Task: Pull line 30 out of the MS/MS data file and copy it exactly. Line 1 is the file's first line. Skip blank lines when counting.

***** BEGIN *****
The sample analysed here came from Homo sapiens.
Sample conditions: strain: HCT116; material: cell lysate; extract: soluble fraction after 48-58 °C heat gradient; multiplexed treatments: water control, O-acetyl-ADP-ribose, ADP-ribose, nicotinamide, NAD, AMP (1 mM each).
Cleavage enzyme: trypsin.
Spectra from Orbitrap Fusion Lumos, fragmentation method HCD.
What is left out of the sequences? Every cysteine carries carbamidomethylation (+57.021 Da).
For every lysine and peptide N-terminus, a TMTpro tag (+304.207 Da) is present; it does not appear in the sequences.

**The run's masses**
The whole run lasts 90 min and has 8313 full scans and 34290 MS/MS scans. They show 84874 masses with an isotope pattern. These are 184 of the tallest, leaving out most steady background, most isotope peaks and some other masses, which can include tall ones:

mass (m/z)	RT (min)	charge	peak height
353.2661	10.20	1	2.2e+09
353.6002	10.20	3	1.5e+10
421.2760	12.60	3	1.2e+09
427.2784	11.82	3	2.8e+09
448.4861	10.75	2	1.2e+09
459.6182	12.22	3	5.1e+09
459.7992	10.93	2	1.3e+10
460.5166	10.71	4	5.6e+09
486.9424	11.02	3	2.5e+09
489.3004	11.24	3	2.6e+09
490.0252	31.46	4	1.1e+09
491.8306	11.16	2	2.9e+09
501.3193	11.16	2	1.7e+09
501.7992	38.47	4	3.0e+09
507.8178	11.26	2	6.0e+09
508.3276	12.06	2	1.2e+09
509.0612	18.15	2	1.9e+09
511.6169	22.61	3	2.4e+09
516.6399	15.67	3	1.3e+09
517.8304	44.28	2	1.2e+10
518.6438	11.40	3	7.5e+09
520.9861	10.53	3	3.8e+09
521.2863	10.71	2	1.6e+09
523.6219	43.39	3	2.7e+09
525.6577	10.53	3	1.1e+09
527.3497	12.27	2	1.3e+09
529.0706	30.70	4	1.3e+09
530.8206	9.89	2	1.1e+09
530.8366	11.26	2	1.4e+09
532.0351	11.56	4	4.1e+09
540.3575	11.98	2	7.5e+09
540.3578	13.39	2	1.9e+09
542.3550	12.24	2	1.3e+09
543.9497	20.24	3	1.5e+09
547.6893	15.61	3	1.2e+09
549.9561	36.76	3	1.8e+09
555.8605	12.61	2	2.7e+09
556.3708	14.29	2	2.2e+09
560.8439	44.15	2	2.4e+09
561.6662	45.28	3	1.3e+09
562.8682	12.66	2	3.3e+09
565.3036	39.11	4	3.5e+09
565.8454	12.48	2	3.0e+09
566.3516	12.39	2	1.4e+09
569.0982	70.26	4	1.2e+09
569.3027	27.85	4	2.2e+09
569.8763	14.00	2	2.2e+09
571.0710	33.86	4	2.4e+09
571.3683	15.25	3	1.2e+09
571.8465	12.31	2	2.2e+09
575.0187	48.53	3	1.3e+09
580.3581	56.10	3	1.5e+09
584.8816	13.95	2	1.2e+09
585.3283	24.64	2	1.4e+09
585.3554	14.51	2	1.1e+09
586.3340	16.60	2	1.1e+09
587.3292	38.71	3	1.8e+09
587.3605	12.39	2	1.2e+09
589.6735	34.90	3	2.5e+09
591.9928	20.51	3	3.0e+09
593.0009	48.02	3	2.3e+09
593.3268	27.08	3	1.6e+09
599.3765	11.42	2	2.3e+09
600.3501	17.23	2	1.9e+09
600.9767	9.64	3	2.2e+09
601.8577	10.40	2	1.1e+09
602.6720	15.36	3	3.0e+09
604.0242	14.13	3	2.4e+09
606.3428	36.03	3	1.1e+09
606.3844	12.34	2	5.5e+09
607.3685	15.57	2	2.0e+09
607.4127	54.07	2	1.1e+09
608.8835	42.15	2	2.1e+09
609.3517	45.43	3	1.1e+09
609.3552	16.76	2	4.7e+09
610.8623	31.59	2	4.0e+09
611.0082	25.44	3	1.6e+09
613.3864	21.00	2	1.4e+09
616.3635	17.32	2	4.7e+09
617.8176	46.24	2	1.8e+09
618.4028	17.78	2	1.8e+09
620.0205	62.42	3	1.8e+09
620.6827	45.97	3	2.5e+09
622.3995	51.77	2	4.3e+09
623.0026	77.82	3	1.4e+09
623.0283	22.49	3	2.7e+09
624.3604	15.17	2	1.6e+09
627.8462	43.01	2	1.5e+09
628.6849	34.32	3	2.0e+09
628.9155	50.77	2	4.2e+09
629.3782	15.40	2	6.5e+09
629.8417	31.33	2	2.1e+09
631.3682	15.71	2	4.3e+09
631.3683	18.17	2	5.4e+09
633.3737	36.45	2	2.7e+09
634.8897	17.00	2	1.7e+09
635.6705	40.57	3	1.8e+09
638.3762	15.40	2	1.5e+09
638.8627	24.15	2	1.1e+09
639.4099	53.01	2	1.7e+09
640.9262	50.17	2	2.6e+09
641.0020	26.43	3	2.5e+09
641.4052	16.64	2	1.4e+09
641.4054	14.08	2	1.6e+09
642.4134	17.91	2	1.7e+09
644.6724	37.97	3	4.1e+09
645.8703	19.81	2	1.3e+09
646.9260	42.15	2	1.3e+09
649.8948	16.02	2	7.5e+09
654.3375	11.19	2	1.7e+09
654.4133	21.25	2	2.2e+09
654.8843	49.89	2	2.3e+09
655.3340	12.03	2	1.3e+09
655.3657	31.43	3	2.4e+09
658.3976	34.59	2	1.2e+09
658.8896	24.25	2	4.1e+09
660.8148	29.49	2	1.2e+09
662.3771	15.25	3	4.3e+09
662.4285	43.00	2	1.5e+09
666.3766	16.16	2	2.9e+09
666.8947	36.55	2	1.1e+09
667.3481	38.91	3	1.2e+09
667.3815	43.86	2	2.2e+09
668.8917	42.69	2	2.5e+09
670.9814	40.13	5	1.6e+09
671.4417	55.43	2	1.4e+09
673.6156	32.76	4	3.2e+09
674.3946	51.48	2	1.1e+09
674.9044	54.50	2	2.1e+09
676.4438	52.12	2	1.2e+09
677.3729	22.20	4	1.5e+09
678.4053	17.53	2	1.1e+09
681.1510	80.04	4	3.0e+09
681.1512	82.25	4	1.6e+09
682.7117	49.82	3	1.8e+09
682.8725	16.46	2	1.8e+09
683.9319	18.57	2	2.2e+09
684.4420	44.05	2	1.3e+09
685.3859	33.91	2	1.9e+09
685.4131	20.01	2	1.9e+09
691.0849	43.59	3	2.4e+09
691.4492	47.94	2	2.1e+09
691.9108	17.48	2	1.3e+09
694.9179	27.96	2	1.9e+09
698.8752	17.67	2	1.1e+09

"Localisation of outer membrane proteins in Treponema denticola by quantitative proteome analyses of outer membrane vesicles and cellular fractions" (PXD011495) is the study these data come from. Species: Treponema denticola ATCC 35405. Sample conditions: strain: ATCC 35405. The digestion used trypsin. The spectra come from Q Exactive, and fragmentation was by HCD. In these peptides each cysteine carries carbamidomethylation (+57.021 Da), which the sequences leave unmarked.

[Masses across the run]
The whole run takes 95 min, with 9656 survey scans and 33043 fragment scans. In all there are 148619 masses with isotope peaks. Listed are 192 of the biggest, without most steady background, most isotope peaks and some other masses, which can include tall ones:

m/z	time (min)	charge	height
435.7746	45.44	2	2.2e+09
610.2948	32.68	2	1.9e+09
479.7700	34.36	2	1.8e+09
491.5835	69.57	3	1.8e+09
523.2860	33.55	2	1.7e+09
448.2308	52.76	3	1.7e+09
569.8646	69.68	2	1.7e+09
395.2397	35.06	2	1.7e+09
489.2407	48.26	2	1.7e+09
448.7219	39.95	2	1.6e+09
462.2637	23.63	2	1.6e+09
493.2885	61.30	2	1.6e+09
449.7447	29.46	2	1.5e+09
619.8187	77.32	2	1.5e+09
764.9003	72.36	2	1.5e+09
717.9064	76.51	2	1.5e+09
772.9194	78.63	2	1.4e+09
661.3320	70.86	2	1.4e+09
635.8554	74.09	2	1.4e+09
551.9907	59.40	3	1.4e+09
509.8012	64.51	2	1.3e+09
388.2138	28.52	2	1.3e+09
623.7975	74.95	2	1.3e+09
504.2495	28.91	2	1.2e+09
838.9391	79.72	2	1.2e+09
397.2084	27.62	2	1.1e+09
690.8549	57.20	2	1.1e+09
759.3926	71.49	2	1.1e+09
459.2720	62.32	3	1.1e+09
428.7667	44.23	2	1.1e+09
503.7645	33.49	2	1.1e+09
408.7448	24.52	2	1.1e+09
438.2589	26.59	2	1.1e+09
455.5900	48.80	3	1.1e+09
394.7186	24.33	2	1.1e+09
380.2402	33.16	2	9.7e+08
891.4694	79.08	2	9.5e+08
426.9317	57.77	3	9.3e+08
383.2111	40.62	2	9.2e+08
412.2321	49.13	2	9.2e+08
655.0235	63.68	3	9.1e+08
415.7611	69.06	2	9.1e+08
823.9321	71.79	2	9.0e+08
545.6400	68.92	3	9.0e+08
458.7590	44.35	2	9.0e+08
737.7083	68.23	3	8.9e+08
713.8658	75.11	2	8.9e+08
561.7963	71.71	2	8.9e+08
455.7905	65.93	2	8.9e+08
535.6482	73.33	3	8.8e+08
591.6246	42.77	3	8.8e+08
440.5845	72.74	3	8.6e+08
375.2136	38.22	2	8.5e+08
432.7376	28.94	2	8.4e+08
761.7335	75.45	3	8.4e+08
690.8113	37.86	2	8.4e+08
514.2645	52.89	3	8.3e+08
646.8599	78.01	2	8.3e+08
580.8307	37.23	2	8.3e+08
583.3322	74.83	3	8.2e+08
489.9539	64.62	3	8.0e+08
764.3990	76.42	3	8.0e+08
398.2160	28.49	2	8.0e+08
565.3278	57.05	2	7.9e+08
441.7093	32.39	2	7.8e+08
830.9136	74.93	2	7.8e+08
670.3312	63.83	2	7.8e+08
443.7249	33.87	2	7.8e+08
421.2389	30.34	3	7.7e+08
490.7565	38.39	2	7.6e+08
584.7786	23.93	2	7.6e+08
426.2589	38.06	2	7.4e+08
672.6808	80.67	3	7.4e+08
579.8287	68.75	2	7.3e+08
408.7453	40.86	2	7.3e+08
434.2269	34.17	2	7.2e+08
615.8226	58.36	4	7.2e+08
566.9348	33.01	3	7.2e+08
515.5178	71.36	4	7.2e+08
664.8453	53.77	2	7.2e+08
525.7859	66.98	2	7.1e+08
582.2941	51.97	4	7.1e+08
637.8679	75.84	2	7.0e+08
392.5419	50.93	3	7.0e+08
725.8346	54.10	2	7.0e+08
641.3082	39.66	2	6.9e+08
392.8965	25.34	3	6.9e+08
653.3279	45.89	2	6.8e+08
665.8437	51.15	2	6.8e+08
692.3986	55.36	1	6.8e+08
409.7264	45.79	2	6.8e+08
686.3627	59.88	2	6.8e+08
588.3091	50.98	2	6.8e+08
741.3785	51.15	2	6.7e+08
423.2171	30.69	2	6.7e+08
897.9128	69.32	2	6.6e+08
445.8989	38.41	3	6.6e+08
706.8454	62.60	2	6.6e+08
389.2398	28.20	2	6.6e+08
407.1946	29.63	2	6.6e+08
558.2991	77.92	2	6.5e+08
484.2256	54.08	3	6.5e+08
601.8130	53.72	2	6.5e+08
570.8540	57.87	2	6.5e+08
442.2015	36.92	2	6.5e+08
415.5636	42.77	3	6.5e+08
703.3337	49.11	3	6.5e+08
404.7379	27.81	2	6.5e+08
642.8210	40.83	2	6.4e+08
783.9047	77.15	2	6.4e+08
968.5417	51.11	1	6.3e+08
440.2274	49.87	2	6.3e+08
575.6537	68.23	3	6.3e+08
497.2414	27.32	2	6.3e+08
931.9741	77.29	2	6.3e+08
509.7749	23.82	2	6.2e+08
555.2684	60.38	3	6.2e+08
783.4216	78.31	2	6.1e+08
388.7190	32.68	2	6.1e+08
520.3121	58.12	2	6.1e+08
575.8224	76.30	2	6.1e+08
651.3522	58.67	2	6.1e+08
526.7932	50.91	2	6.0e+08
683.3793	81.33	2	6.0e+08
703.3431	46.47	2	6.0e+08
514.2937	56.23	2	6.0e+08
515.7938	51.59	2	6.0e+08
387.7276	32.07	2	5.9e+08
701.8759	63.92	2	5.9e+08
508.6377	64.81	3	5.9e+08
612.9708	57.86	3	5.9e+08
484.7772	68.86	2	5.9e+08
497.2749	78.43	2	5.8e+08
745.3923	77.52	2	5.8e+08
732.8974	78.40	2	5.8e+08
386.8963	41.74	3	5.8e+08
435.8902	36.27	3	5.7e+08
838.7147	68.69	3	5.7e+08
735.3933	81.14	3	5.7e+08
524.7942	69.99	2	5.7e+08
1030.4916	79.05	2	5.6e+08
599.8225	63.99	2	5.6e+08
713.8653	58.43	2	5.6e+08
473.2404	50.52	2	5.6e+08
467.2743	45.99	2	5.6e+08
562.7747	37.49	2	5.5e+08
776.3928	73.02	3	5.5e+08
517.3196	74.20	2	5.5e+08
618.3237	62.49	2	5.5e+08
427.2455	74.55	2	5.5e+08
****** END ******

518.6438	11.40	3	7.5e+09